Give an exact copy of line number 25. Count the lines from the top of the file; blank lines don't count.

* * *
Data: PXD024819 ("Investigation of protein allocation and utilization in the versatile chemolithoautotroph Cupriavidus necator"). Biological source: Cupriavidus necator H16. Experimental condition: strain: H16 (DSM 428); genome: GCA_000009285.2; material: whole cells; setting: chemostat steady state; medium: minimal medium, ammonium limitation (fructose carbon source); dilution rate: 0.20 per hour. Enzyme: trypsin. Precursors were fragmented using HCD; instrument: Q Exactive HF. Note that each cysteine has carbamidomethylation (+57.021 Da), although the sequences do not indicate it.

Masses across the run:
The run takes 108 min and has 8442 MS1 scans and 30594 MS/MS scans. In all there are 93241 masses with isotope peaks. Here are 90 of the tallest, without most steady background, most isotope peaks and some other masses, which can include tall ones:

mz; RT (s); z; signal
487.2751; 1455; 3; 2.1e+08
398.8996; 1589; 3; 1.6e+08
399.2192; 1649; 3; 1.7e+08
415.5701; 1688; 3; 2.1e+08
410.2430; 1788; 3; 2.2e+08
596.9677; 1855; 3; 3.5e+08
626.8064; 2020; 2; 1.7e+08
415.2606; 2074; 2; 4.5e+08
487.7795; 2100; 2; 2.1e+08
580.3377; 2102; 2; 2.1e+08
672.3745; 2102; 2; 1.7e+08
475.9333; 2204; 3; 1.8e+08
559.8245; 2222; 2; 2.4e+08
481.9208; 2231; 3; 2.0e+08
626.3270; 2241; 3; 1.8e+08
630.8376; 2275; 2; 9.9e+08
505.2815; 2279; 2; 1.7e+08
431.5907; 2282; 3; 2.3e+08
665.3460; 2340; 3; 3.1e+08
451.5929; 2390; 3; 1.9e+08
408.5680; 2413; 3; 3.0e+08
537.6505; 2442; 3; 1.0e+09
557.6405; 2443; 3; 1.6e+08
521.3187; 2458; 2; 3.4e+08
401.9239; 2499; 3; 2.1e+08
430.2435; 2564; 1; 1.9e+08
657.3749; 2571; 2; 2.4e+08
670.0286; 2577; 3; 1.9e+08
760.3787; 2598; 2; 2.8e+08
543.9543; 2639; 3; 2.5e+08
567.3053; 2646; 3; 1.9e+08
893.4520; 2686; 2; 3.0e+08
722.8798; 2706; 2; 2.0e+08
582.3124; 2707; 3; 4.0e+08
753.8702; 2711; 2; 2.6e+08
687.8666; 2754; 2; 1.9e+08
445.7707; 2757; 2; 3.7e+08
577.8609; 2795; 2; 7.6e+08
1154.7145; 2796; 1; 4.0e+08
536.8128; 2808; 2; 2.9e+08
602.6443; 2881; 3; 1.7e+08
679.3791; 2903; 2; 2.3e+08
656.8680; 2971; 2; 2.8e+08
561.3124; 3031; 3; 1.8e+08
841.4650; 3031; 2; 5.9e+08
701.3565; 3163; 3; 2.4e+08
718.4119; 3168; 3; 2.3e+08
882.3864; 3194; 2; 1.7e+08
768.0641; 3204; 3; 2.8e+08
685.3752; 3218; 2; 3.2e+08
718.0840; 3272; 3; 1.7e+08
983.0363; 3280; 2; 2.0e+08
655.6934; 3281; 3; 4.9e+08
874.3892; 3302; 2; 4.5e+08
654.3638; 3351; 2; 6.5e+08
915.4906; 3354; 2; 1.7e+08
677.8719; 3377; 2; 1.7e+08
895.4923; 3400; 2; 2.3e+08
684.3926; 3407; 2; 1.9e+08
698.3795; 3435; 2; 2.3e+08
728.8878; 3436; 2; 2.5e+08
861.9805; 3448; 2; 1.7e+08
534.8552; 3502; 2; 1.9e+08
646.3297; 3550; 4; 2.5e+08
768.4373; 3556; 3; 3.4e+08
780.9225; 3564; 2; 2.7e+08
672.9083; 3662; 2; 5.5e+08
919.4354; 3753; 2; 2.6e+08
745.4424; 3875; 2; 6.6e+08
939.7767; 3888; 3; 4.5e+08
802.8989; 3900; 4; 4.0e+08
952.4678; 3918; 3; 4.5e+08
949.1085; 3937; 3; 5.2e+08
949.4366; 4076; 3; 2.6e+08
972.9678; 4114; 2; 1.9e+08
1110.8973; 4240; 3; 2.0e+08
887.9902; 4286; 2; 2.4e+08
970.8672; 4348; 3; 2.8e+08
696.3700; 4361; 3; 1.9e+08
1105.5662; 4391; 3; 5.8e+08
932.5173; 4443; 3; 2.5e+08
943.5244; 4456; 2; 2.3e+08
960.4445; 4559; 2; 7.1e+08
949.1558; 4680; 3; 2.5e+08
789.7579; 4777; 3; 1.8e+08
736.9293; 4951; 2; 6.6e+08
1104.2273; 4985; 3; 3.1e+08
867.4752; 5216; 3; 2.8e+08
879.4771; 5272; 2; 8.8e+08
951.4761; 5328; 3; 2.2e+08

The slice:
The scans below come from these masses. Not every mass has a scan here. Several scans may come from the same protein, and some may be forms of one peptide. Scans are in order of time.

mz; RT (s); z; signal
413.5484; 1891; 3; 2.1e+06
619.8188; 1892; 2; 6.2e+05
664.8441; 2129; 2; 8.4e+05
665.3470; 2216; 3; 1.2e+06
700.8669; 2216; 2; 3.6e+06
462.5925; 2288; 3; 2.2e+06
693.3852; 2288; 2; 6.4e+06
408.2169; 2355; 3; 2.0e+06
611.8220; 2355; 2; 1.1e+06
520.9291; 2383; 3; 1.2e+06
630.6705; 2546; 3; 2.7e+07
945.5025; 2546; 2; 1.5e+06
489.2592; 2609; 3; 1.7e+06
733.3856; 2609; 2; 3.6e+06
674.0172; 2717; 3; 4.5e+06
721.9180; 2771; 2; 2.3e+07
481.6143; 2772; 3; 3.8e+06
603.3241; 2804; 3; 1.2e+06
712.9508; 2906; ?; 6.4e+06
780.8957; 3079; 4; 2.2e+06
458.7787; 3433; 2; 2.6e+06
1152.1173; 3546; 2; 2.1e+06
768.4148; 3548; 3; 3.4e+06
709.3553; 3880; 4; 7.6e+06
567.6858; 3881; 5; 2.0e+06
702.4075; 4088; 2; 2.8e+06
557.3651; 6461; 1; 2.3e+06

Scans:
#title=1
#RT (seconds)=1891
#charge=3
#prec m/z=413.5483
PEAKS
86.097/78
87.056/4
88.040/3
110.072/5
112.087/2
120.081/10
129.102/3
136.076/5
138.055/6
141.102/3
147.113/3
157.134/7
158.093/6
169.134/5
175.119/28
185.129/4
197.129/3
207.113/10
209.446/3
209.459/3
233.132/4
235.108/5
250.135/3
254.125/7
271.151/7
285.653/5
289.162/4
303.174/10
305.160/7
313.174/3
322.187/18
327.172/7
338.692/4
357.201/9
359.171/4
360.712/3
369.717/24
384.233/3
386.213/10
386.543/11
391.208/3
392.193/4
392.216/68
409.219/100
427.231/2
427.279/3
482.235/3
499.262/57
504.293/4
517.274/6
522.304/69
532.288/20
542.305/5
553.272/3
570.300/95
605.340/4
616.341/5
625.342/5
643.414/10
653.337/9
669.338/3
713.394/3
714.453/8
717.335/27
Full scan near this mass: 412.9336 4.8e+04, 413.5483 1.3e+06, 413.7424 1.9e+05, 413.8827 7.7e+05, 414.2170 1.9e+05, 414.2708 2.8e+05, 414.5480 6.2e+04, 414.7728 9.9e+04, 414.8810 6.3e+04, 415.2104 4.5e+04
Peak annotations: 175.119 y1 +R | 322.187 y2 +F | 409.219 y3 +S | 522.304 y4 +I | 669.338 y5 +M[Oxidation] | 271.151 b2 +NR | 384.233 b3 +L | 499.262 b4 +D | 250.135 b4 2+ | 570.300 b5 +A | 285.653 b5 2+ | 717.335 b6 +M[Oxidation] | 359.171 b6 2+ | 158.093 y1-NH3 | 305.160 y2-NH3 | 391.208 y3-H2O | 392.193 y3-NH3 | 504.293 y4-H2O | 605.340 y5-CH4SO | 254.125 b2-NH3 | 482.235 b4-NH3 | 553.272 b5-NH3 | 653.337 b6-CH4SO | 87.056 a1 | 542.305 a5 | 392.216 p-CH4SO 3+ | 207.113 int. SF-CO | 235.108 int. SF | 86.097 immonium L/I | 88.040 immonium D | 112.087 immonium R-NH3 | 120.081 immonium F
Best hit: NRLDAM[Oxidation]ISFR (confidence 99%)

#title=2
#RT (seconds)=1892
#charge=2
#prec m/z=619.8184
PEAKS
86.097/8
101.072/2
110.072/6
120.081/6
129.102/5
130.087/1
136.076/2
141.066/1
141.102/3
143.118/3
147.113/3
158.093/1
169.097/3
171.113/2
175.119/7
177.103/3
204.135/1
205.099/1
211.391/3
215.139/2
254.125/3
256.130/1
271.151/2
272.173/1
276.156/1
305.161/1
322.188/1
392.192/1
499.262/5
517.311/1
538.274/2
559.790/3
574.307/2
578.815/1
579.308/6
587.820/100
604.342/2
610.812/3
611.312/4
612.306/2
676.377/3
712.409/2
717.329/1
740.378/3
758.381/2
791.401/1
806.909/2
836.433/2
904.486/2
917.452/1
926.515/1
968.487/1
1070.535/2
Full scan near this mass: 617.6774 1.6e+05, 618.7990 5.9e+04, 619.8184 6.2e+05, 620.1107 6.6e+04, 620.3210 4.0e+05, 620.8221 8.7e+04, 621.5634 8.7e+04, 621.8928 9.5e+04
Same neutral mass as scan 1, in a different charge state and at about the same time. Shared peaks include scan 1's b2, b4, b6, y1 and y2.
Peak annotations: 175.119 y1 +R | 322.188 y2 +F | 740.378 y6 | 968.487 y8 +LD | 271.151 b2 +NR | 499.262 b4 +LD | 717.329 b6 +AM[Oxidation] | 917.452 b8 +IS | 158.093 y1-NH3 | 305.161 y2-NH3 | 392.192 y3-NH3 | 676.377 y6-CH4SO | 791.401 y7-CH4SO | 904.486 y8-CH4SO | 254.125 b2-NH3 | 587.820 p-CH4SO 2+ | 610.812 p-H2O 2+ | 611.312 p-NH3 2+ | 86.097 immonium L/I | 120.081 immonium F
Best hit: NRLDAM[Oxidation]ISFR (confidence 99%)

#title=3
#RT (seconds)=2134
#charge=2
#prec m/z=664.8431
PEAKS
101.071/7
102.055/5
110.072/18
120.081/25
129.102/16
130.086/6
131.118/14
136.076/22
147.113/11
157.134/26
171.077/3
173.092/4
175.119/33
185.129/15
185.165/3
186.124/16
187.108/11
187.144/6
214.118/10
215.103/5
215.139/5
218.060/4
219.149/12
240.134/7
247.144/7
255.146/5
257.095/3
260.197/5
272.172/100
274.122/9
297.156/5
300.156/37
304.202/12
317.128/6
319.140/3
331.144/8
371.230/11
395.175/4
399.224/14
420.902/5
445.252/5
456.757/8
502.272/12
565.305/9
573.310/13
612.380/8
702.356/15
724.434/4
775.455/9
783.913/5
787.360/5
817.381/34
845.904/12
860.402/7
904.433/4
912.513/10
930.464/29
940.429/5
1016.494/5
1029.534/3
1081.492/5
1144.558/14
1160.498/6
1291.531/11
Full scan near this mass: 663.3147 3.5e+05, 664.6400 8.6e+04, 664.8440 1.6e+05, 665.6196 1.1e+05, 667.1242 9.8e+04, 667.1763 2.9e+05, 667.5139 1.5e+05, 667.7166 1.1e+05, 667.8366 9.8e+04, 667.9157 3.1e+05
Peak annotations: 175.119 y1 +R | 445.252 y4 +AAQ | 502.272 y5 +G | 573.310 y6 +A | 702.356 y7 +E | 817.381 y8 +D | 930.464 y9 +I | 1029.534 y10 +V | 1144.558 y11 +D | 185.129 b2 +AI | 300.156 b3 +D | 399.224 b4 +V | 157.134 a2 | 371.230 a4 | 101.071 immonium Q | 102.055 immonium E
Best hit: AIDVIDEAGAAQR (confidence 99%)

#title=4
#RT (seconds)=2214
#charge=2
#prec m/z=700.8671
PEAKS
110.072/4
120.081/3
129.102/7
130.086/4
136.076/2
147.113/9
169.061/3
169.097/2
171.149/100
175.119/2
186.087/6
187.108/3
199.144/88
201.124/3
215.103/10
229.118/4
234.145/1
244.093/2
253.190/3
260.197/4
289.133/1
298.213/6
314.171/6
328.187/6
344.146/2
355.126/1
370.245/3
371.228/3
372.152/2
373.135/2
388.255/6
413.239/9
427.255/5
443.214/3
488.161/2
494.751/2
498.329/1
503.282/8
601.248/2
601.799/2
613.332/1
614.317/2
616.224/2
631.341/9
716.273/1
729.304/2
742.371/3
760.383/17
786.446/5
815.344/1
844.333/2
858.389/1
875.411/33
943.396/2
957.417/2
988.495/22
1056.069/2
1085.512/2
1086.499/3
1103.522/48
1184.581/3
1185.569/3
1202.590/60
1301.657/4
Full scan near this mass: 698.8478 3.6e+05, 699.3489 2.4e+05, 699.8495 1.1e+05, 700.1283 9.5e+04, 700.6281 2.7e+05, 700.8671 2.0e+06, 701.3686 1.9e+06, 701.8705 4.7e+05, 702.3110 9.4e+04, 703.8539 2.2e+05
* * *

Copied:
408.5680; 2413; 3; 3.0e+08